After the Gearhart Knitting Machine company went into receivership in 1925, it reformed as the Clearfield Knitting Machine Company, and then after that the Superior Appliance and Pattern Company. According to a 1978 article in the Clearfield Progress, the Gearhart Knitting Machine Factory building was quickly re-occupied by the State Transporation Department.
I’ve seen some previous evidence which disputes this, and I have recently come across even more evidence which suggests that the factory (or at least part of the factory) was still used by Emory Gearhart as late as 1928. He formed and ran both the Gearhart Runner Knitter Company and the Superior Appliance and Pattern Company. The first company manufactured and sold a device he patented to repair damage to knitted clothing. The second company manufactured and sold another of his patented devices which was used to make Hooked Rugs and Tapestries. Along with this, he sold rug patterns through a subscription sevice which he called the Turfography Guild.
I recently received a catalog for the Superior Appliance and Pattern Company which shows a nice color illustration of the factory. The catalog is dated 1928. The catalog also contains a very nice color illustration showing the colored all-wool yarns used to make the rugs. I wonder if this was the same yarn destined for the Home Earners and their Gearhart Knitting Machines? The factory did have warehouses full of this yarn, so maybe Emory actually found a use for it. I have a few tapestries which have been very badly stored. When I touch them, they crumble, so I will never be able to unroll them or examine the finished item closely. That’s too bad, because I vaguely remember visiting my grandfather (Emory Gearhart) when I was a kid, and I think he had several of them hanging on the wall in his living room.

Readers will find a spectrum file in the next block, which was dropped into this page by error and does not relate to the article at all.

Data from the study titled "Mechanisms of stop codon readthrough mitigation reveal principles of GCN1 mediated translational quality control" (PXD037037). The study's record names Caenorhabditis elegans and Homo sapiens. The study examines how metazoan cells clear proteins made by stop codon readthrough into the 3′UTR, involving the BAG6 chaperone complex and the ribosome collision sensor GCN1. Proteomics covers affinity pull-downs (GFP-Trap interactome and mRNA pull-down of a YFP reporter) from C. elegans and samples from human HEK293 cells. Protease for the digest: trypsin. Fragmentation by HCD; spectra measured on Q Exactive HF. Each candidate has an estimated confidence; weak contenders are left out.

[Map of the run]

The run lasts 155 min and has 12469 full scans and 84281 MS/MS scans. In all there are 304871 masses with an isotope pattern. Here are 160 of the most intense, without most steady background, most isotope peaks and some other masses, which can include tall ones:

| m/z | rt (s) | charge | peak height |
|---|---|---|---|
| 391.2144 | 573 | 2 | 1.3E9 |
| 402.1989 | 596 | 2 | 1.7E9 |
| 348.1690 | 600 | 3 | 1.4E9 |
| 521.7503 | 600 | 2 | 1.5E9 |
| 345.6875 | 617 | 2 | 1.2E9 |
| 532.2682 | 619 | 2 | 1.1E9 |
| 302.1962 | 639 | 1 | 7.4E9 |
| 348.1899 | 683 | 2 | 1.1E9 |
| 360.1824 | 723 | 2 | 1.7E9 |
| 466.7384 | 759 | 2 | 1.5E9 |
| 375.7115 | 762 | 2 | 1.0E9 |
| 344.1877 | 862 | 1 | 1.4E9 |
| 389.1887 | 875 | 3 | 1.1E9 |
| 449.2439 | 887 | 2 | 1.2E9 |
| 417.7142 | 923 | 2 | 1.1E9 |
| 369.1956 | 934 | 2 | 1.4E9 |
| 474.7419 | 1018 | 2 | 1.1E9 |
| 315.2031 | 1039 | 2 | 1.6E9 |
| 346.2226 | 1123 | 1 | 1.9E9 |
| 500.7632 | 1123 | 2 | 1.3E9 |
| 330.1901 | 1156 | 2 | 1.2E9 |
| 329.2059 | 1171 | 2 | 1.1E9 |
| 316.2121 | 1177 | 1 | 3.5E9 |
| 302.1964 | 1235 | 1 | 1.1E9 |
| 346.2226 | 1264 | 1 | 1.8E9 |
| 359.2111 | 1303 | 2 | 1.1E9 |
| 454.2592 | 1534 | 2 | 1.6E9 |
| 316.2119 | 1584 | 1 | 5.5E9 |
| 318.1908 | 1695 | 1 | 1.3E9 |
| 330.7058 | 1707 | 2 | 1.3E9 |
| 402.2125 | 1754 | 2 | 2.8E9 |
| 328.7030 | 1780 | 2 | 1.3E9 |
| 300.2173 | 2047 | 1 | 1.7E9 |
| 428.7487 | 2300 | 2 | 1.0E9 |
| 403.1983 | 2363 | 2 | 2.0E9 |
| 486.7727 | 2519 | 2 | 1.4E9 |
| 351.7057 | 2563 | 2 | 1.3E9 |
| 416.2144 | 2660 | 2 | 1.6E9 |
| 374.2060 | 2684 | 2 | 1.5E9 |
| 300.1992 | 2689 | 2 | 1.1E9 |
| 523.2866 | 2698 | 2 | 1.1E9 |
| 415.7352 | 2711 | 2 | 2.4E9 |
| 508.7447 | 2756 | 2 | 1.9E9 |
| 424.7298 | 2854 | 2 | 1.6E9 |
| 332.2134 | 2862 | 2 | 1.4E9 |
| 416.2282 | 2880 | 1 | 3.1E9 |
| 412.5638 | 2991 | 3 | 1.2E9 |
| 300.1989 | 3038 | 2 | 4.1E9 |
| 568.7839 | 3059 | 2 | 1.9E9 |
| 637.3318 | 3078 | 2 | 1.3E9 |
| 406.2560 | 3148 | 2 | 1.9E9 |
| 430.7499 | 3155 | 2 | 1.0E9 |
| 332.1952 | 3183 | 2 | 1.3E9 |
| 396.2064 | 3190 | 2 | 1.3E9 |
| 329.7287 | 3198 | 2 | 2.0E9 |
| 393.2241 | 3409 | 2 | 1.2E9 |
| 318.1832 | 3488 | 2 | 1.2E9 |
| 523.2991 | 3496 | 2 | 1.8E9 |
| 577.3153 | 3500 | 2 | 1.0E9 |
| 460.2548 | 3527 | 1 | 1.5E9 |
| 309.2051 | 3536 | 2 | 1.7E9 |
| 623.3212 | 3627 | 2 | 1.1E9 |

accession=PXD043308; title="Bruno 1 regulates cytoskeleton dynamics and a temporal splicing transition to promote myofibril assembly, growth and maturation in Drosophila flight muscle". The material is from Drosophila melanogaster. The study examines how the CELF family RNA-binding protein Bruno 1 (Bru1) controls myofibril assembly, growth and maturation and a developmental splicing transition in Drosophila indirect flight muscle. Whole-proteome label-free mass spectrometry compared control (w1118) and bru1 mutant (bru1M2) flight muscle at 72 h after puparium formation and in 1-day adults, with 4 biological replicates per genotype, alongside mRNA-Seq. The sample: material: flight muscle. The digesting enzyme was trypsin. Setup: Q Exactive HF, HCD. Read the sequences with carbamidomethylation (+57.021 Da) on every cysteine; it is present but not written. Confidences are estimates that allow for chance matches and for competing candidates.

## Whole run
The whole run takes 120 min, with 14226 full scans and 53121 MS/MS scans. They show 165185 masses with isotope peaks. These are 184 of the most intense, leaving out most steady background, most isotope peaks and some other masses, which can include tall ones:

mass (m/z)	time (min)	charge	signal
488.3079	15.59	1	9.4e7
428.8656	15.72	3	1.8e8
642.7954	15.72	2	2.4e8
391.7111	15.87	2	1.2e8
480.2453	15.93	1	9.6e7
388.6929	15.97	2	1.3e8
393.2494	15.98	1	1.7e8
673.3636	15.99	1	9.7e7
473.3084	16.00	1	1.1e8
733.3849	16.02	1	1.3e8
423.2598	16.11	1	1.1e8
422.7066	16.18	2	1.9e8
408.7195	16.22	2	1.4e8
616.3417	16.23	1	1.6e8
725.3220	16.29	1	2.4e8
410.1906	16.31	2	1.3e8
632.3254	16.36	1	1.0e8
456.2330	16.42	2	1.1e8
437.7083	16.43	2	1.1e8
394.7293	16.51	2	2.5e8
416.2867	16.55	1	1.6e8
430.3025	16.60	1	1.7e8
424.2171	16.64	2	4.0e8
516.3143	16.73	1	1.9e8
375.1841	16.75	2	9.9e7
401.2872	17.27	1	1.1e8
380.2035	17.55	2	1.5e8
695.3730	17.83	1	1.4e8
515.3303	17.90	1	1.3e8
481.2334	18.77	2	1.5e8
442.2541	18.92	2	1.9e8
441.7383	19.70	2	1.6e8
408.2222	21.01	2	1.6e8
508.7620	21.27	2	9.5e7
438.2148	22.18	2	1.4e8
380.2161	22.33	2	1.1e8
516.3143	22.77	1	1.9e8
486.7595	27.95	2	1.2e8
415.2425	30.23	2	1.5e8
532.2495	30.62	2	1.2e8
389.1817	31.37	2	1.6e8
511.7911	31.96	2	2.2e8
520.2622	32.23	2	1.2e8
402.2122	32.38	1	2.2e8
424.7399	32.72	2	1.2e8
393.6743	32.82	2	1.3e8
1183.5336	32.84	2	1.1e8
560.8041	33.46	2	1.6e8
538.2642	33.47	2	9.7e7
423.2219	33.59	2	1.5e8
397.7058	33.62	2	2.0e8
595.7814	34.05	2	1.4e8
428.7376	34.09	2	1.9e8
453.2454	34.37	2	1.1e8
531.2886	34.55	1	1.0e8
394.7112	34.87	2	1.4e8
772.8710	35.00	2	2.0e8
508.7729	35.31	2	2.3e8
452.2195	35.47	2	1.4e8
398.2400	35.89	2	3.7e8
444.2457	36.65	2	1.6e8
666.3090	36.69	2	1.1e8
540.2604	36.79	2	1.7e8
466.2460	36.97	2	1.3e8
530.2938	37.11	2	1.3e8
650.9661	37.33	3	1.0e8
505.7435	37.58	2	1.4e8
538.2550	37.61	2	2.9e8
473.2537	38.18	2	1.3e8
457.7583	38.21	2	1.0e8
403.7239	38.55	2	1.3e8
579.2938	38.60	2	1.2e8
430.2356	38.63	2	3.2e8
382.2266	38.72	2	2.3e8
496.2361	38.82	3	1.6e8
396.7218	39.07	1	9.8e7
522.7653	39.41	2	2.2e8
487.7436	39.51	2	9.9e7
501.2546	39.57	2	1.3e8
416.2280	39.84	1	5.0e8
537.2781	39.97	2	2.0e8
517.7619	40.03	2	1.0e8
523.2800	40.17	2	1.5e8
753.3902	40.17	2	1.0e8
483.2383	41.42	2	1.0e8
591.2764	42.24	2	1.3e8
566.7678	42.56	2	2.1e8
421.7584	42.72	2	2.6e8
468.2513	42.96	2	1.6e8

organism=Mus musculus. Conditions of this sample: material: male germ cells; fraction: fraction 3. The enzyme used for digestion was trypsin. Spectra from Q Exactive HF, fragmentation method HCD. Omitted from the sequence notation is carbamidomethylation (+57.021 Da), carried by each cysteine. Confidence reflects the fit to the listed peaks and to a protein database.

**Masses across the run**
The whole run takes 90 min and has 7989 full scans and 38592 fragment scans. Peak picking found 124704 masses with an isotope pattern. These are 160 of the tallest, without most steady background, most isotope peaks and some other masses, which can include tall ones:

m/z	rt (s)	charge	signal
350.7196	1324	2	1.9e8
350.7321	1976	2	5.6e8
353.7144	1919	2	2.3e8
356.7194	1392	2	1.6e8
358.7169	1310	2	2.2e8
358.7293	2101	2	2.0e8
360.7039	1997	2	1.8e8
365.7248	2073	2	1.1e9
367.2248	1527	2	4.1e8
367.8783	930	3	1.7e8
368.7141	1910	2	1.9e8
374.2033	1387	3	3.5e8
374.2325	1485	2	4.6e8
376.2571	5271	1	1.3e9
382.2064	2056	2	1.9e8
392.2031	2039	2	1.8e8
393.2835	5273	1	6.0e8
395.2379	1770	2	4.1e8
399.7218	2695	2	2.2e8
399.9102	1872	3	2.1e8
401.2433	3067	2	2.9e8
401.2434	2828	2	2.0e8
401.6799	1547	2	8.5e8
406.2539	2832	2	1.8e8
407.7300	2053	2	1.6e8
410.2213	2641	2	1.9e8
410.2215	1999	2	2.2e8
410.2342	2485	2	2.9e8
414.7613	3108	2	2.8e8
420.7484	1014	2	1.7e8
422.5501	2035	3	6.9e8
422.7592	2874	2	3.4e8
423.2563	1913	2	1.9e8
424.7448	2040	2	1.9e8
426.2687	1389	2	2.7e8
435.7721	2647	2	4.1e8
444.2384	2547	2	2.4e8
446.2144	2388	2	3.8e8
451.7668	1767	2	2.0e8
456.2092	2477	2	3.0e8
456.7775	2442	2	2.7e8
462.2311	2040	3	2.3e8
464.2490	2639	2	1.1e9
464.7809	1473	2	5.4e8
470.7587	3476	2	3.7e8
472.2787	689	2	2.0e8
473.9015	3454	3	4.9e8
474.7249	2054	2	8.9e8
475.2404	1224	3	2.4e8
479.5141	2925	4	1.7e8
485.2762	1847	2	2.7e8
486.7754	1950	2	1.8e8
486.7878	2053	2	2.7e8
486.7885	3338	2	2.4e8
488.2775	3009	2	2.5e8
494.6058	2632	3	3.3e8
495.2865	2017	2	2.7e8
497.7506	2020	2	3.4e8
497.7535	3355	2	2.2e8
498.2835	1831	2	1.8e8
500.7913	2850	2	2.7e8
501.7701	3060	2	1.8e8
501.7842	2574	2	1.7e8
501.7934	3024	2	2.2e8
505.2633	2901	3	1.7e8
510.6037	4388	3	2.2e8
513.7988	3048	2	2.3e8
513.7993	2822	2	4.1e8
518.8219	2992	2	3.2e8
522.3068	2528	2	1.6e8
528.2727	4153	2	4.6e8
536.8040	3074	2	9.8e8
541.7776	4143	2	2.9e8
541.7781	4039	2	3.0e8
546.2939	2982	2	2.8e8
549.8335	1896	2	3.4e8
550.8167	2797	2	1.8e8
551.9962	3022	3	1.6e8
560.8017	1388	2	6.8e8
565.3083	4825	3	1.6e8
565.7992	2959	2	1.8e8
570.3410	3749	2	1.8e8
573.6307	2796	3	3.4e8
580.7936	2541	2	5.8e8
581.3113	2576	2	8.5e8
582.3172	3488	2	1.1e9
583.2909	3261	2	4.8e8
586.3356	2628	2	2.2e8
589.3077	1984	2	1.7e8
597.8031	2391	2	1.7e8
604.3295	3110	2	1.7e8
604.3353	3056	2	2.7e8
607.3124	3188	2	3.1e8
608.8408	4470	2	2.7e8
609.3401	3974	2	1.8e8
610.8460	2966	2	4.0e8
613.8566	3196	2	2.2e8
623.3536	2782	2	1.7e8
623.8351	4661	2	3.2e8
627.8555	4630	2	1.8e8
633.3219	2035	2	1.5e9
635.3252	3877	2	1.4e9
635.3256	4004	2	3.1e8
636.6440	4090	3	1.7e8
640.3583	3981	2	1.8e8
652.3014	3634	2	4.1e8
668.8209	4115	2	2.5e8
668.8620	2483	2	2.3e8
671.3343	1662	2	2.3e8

Here is a zoom-in of the factory. The overview calls the company Superior Rugcraft, although the copyright on the bottom of the cover reads S.A.P Co. I think Superior Rugcraft is a much better sounding name for a company. It looks like I also might have to add a trip to Clearfield to the agenda, to get some official chronology answers for the factory.